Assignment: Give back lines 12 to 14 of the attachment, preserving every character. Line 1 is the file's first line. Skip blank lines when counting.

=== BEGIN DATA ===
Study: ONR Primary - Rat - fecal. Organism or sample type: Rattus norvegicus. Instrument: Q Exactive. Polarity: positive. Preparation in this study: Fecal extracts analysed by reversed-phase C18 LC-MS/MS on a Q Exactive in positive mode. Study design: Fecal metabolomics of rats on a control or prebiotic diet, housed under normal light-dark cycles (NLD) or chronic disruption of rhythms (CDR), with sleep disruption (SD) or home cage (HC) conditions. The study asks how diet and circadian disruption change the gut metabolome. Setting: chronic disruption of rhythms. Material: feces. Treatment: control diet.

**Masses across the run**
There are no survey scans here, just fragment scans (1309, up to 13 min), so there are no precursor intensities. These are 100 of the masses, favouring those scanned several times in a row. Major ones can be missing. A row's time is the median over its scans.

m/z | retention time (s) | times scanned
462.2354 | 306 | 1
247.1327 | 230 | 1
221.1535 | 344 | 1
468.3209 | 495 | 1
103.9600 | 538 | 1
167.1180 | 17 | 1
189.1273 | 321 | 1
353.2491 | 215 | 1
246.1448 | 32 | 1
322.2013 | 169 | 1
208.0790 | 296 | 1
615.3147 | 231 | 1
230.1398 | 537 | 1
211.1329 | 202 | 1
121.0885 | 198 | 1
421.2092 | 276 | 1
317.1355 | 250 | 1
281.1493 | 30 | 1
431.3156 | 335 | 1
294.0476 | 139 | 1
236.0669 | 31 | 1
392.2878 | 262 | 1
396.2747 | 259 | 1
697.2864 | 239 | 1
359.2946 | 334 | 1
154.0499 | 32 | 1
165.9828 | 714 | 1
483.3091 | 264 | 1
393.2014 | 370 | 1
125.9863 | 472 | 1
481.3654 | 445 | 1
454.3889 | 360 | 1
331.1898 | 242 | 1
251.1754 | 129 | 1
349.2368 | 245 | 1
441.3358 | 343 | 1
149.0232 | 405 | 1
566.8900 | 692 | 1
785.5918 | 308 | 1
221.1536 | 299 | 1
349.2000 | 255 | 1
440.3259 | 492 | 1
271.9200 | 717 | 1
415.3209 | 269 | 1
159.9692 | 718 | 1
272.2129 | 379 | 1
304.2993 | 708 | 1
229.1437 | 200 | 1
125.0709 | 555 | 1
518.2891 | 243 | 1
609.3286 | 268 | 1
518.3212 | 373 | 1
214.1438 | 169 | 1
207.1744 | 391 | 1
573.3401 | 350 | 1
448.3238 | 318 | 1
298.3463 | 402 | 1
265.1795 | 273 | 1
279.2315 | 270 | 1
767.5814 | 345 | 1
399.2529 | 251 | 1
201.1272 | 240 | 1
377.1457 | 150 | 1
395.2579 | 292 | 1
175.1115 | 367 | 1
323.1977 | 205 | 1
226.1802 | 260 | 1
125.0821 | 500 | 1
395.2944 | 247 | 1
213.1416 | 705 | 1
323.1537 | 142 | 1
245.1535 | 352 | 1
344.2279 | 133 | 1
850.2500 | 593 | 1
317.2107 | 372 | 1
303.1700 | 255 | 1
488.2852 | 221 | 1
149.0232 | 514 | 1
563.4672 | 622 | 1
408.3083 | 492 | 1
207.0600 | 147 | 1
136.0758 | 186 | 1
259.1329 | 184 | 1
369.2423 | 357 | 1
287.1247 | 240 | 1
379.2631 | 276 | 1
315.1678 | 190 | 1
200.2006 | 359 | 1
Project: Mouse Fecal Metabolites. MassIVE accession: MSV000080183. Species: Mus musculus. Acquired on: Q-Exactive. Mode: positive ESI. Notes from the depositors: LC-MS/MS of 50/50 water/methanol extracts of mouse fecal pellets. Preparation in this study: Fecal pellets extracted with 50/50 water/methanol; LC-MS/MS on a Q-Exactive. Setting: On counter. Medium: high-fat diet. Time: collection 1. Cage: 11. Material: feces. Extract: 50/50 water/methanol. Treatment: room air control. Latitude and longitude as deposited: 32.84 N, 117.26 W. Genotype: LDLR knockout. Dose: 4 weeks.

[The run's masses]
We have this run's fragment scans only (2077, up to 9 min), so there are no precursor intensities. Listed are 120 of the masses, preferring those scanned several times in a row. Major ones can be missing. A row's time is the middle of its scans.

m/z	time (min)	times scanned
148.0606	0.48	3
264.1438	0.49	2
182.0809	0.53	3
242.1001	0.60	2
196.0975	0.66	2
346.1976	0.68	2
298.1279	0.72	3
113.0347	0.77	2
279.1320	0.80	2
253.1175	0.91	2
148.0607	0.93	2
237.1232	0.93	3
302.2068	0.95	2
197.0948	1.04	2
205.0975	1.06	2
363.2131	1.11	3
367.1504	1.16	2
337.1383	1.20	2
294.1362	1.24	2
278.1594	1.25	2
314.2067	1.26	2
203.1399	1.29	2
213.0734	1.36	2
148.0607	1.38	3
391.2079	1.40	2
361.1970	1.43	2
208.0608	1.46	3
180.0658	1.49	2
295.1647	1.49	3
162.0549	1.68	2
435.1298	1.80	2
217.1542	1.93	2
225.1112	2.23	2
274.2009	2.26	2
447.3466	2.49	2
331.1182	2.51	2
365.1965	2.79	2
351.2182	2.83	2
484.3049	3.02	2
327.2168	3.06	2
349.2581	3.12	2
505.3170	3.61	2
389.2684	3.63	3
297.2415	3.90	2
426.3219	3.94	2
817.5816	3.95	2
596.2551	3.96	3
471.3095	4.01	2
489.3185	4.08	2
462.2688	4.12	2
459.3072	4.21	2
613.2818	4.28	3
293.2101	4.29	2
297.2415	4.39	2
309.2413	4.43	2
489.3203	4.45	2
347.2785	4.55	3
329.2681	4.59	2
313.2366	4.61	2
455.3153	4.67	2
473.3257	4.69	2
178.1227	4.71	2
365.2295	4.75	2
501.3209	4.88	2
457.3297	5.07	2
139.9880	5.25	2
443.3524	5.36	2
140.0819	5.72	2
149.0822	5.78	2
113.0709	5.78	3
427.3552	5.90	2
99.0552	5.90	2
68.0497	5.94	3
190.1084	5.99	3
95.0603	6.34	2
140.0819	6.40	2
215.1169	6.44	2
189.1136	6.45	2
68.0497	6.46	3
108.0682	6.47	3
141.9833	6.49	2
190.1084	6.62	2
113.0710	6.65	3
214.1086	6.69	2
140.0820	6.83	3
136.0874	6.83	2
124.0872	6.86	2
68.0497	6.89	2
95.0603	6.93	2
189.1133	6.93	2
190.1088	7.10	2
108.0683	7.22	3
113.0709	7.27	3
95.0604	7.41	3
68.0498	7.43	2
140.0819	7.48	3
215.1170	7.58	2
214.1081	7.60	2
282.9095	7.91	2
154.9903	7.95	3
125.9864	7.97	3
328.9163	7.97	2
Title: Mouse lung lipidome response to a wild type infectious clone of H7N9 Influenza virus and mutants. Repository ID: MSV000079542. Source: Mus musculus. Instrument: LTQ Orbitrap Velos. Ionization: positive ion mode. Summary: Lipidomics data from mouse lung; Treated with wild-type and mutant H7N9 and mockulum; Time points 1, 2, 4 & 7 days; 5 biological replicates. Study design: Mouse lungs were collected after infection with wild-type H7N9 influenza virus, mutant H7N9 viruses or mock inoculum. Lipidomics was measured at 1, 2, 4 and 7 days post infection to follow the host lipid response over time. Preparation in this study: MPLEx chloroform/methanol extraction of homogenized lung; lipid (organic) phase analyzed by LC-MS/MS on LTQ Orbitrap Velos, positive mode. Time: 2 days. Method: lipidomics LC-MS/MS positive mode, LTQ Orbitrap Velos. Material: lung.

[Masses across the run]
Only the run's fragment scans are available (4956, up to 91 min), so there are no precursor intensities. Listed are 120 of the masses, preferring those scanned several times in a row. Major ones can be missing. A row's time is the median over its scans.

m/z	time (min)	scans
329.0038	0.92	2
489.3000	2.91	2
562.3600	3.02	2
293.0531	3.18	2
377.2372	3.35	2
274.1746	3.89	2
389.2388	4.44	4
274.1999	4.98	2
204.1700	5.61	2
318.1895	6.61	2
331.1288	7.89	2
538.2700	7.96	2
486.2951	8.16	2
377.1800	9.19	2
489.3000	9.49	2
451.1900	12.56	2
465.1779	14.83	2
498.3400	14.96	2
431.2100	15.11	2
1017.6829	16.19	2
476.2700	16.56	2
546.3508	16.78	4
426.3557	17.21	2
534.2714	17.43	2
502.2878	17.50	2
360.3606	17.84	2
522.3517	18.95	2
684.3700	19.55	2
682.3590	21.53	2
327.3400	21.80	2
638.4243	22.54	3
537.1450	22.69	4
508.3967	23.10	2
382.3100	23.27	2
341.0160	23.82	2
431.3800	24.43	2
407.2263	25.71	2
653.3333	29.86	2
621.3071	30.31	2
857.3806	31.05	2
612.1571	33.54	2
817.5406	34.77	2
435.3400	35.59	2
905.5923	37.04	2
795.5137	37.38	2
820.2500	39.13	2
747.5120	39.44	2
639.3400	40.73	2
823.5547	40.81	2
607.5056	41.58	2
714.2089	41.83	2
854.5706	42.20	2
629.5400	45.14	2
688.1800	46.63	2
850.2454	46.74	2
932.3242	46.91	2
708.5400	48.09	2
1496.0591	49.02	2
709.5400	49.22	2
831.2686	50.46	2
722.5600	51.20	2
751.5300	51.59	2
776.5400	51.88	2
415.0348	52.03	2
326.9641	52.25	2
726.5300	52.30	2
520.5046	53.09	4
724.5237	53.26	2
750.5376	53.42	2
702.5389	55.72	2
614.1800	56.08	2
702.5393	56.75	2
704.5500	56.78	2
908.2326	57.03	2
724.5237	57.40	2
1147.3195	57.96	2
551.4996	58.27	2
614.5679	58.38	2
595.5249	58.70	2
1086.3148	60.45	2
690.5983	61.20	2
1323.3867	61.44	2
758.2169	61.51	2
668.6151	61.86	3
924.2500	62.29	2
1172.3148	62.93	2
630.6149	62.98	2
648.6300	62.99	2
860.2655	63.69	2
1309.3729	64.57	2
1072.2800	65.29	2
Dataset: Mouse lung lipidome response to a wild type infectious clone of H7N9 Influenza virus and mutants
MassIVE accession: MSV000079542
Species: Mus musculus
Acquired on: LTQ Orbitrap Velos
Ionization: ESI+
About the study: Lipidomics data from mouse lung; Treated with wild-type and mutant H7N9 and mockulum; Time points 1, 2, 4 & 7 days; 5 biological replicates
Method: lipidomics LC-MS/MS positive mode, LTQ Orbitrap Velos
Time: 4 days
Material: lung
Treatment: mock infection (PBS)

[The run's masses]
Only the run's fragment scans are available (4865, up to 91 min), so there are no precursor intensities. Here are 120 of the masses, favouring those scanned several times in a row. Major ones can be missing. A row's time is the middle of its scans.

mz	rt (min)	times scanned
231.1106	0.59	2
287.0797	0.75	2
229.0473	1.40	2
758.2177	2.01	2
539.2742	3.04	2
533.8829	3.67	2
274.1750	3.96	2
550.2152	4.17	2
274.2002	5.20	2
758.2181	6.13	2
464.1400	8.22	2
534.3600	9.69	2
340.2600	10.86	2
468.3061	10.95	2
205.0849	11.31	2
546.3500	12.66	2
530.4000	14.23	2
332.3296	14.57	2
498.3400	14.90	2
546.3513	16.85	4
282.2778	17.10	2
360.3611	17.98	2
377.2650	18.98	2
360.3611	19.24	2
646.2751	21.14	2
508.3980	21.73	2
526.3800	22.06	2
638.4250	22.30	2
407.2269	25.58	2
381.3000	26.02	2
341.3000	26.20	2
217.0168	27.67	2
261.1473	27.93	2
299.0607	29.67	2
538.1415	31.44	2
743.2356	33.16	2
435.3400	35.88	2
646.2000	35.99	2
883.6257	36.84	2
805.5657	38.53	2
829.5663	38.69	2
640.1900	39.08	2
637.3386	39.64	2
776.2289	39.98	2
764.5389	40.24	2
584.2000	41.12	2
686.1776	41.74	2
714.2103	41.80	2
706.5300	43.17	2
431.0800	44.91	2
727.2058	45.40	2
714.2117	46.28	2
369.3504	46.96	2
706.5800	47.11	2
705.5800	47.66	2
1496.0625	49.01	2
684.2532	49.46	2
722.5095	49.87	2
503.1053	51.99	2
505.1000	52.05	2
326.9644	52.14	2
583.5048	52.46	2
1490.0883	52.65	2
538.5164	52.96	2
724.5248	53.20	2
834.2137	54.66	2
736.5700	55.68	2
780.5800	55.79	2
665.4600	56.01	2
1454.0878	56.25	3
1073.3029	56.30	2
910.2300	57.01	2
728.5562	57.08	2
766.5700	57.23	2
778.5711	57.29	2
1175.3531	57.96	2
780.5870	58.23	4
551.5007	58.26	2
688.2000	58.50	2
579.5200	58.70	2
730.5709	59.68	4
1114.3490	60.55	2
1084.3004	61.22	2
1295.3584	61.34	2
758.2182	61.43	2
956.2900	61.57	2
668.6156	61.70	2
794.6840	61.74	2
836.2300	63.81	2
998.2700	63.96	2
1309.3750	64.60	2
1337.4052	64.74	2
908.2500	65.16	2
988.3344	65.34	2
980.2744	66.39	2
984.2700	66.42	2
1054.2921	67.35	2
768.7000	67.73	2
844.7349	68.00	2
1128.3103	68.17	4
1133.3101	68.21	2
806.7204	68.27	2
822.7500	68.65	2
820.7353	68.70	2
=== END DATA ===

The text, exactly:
353.2491 | 215 | 1
246.1448 | 32 | 1
322.2013 | 169 | 1